News / South Africa / Local News

Tumi Riba
3 minute read
12 Mar 2018
2:34 pm

Innovative friction can power South Africa

Tumi Riba

Friction on 2km of the M1 has the potential to provide the country with electricity.

If you lay this piece of material on a road and cars drive over it, the pressure from that will start rotating the turbine and generate electricity.

It was an idea that was born in 2011 when an Airbus passenger jet touched down at OR Tambo International Airport.

The friction produced during the aircraft’s landing sparked the idea behind the innovative Vehicle Energy Harvesting System, which generates electricity in a new, ingenious and eco-friendly way, Kempton Express reports.

READ MORE: Green light for Eskom to purchase renewable energy

Today, this remarkable invention has earned its inventor, civil engineer Clement Mokoenene of Glen Marais, a place in the international leg of the prestigious Chivas Venture competition for entrepreneurs.

After winning the national leg of the competition in Newtown, Johannesburg, on February 9, Mokoenene (43) will be heading to Amsterdam in May to represent South Africa in the competition.

Mokoenene will be vying with 28 other innovators from around the globe for a share of US$1-million in start-up funding.

He is rallying support not only from his community but from South Africa as a whole.

Clement Mokoenene of Glen Marais.

Clement Mokoenene of Glen Marais.

Mokoenene said his innovation is part of a drive to generate electricity using cleaner and more renewable energy sources.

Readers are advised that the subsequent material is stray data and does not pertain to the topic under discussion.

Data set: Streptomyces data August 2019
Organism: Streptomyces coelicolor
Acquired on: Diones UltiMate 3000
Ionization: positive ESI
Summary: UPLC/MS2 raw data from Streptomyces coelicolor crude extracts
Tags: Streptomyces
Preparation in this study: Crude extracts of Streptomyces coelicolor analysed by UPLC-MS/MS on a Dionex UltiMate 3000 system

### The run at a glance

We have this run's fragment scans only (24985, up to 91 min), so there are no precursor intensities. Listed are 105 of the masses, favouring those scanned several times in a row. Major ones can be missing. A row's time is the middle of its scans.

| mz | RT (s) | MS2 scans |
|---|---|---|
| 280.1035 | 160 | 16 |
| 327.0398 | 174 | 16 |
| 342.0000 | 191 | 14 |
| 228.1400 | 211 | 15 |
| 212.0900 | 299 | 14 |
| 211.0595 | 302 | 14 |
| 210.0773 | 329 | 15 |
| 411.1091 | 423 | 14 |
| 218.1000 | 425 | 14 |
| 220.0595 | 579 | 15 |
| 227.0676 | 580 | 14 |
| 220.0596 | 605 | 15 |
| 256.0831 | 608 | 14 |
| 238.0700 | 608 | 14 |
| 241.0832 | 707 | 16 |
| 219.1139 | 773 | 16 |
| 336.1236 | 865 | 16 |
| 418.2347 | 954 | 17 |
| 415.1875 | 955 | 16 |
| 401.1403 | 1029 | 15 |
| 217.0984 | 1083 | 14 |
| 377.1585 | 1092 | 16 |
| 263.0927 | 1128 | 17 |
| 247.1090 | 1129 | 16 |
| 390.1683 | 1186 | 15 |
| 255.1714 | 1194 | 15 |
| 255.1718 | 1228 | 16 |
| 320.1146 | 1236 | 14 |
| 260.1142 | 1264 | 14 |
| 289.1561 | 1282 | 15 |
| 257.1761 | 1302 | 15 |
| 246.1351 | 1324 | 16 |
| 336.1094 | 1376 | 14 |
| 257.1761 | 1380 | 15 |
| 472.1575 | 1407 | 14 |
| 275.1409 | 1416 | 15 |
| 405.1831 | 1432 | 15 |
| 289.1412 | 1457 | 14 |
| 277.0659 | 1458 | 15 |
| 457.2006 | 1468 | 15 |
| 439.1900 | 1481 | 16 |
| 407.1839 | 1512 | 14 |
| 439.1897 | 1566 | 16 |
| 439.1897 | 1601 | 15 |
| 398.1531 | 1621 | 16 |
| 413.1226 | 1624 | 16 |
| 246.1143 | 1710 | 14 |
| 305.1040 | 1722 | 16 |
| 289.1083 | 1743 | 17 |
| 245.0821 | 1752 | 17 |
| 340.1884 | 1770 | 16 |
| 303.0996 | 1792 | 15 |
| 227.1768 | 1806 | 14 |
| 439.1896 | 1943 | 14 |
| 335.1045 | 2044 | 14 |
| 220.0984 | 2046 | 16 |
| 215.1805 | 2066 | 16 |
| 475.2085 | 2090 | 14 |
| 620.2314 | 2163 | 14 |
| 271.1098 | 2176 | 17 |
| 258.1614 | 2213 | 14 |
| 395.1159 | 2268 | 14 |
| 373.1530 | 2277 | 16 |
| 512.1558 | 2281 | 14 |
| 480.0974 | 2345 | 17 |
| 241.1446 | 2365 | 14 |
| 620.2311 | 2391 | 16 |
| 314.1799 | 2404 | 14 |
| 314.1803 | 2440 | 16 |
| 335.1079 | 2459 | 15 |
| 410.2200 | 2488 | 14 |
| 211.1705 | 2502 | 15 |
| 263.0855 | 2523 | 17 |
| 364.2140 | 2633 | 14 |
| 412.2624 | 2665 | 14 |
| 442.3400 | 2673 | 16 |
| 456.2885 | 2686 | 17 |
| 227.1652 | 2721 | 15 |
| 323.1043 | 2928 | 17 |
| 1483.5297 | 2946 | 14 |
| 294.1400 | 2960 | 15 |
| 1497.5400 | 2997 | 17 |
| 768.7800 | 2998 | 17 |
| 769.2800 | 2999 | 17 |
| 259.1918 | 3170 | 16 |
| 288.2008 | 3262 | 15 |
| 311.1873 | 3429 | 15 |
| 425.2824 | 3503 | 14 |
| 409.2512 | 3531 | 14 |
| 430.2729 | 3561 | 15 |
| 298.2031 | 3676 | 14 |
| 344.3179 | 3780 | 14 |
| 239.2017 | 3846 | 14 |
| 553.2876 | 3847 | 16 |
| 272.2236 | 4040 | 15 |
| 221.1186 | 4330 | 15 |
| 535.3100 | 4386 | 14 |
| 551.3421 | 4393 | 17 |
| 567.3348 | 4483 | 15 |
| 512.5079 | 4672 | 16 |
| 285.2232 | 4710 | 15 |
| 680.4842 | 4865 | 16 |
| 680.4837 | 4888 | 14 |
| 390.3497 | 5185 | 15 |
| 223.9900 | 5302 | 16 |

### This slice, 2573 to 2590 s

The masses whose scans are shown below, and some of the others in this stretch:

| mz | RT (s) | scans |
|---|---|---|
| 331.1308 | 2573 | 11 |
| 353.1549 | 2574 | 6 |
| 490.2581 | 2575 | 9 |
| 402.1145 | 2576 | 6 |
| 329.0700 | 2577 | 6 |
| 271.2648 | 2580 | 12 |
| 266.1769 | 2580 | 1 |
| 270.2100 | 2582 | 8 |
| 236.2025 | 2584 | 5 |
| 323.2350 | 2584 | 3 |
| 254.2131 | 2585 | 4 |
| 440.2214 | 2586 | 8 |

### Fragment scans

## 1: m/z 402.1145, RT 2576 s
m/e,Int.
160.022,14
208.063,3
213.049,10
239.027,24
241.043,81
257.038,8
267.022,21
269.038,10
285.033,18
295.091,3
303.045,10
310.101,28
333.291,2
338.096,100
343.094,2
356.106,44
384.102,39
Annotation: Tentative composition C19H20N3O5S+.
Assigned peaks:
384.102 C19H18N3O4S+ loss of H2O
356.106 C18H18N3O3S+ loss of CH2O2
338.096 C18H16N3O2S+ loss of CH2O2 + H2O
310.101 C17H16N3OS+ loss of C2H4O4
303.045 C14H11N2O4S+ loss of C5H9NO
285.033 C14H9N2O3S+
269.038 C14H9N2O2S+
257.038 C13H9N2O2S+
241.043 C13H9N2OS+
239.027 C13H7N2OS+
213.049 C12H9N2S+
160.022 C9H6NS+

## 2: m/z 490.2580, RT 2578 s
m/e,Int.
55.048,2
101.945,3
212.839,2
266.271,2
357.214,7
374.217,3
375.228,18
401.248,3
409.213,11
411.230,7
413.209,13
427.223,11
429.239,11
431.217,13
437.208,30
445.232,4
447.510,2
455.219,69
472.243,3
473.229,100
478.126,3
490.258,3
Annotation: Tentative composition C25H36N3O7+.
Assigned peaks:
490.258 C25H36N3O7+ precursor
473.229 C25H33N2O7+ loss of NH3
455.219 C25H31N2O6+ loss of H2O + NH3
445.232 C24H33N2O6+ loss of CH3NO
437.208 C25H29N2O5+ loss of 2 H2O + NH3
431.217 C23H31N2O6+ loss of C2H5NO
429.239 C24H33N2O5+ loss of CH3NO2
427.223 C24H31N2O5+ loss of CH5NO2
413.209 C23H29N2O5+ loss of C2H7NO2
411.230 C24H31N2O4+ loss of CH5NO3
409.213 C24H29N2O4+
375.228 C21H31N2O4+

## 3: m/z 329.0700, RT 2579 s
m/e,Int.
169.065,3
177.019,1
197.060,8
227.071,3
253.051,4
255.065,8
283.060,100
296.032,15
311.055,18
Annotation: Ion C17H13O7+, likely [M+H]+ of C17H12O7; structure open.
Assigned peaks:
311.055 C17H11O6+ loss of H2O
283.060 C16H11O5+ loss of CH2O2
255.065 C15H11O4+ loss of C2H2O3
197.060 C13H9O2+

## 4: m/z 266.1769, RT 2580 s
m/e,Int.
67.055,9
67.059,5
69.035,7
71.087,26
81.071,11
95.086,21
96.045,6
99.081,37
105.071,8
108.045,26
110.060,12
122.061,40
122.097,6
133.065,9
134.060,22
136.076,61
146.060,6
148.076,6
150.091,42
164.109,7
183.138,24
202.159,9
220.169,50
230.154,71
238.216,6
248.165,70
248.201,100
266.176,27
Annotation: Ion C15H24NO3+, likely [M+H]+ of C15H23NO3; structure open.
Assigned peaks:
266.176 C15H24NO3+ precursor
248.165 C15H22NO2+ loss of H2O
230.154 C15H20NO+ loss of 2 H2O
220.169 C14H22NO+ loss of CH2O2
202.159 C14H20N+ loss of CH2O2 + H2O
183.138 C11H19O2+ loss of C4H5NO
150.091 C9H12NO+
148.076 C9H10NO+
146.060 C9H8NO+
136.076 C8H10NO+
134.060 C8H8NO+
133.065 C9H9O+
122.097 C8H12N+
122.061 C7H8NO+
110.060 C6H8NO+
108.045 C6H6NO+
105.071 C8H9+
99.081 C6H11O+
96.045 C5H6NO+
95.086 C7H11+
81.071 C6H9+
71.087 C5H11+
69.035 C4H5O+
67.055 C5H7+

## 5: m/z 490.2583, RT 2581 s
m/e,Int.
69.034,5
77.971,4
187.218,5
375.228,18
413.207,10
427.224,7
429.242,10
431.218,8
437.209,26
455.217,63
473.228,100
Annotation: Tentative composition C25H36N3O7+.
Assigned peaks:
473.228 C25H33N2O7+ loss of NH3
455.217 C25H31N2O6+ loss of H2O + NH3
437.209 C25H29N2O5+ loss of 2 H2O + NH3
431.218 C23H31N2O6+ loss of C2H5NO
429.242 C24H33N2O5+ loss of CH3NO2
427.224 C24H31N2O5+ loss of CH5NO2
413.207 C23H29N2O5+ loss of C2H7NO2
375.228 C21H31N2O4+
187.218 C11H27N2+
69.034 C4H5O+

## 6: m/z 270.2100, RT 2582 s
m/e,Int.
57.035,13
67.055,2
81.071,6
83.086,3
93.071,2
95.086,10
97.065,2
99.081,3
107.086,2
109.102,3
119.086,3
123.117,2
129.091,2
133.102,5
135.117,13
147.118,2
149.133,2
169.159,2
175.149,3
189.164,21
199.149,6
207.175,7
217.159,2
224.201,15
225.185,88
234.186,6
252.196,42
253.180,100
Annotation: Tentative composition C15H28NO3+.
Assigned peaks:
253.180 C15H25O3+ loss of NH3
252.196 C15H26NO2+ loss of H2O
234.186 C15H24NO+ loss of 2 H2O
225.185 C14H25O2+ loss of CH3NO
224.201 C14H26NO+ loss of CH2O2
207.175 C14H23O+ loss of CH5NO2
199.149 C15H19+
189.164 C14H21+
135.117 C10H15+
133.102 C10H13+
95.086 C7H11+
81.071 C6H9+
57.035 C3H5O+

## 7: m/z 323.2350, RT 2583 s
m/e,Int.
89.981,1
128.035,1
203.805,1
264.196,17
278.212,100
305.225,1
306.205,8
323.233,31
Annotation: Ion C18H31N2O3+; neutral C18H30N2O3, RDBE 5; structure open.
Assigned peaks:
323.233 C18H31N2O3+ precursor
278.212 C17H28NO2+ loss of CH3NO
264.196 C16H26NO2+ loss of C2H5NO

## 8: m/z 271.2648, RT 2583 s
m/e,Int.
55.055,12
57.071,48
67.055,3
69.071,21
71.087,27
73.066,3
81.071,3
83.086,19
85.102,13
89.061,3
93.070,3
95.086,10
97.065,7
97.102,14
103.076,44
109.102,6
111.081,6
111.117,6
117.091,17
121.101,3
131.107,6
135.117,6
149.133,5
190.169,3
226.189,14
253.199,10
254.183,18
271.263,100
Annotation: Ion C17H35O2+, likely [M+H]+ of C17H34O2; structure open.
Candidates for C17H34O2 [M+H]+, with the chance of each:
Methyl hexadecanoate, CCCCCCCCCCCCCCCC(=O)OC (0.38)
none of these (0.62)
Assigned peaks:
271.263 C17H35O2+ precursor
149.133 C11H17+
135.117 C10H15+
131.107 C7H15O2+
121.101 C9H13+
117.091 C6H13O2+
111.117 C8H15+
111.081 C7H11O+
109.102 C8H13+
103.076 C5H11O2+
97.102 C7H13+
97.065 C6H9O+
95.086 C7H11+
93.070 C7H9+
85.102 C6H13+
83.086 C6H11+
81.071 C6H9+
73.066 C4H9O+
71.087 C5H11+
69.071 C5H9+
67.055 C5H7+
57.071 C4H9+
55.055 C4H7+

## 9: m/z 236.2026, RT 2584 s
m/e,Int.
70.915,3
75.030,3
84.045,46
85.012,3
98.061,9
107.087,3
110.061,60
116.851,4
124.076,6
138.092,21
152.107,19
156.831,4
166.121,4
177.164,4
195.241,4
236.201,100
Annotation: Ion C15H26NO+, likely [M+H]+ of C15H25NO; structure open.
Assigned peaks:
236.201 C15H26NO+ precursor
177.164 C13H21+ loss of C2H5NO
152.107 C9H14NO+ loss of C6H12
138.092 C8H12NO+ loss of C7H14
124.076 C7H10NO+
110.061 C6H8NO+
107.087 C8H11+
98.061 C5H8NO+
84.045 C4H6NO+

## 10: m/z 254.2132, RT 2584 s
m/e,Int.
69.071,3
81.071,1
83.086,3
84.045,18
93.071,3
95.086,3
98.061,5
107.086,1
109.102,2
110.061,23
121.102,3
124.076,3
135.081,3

“This is not mere electricity but it is electricity that can save the planet,” Mokoenene said. “We have come up with a system that if we lay a piece on a road and cars drive over it, the pressure from that will start rotating the turbine and generate electricity.

“If you think about it, cars are quite heavy and we have a lot of traffic, so we believe this system has huge potential.”

He said the idea came to him when he was at OR Tambo International and thought about the pressure applied by the plane to the runway as it landed. He then started to wonder how this pressure could be used.

“I started wondering if there was a way to harvest that pressure and convert it into a usable form and generate electricity.”

He said finding a way to retain the pressure was the most difficult part of the process.

“We put an overlay over an existing road with a series of pipes installed in it,” Mokoenene explained.

The chains that connected to the central shaft, which is like a wind turbine, will turn, and as it goes electricity will be generated.

The chains that connected to the central shaft, which is like a wind turbine, will turn, and as it goes electricity will be generated.

“As vehicles drive over these pipes, they pressurise the fluid in the pipes. The fluids are connected to a reciprocating cylinder, which will move back and forth. As it moves, the chains that are connected to the central shaft, which is like a wind turbine, will turn, and as it goes electricity will be generated.”

He said this is a relatively cheap method that could be used to electrify many households in South Africa.

“Our calculations indicated that a 2km stretch of the M1 highway, which carries about 500 000 vehicles a day, could produce potentially enough pressure that if we could harvest all of it, the entire country could be powered.”

To vote for Clement Mokoenene, go to Chivas Ventures and choose the best inventions from 28 countries.

The voting will run from April 4-24.

Go to www.chivas.com to watch presentations and vote.

Green light for Eskom to purchase renewable energy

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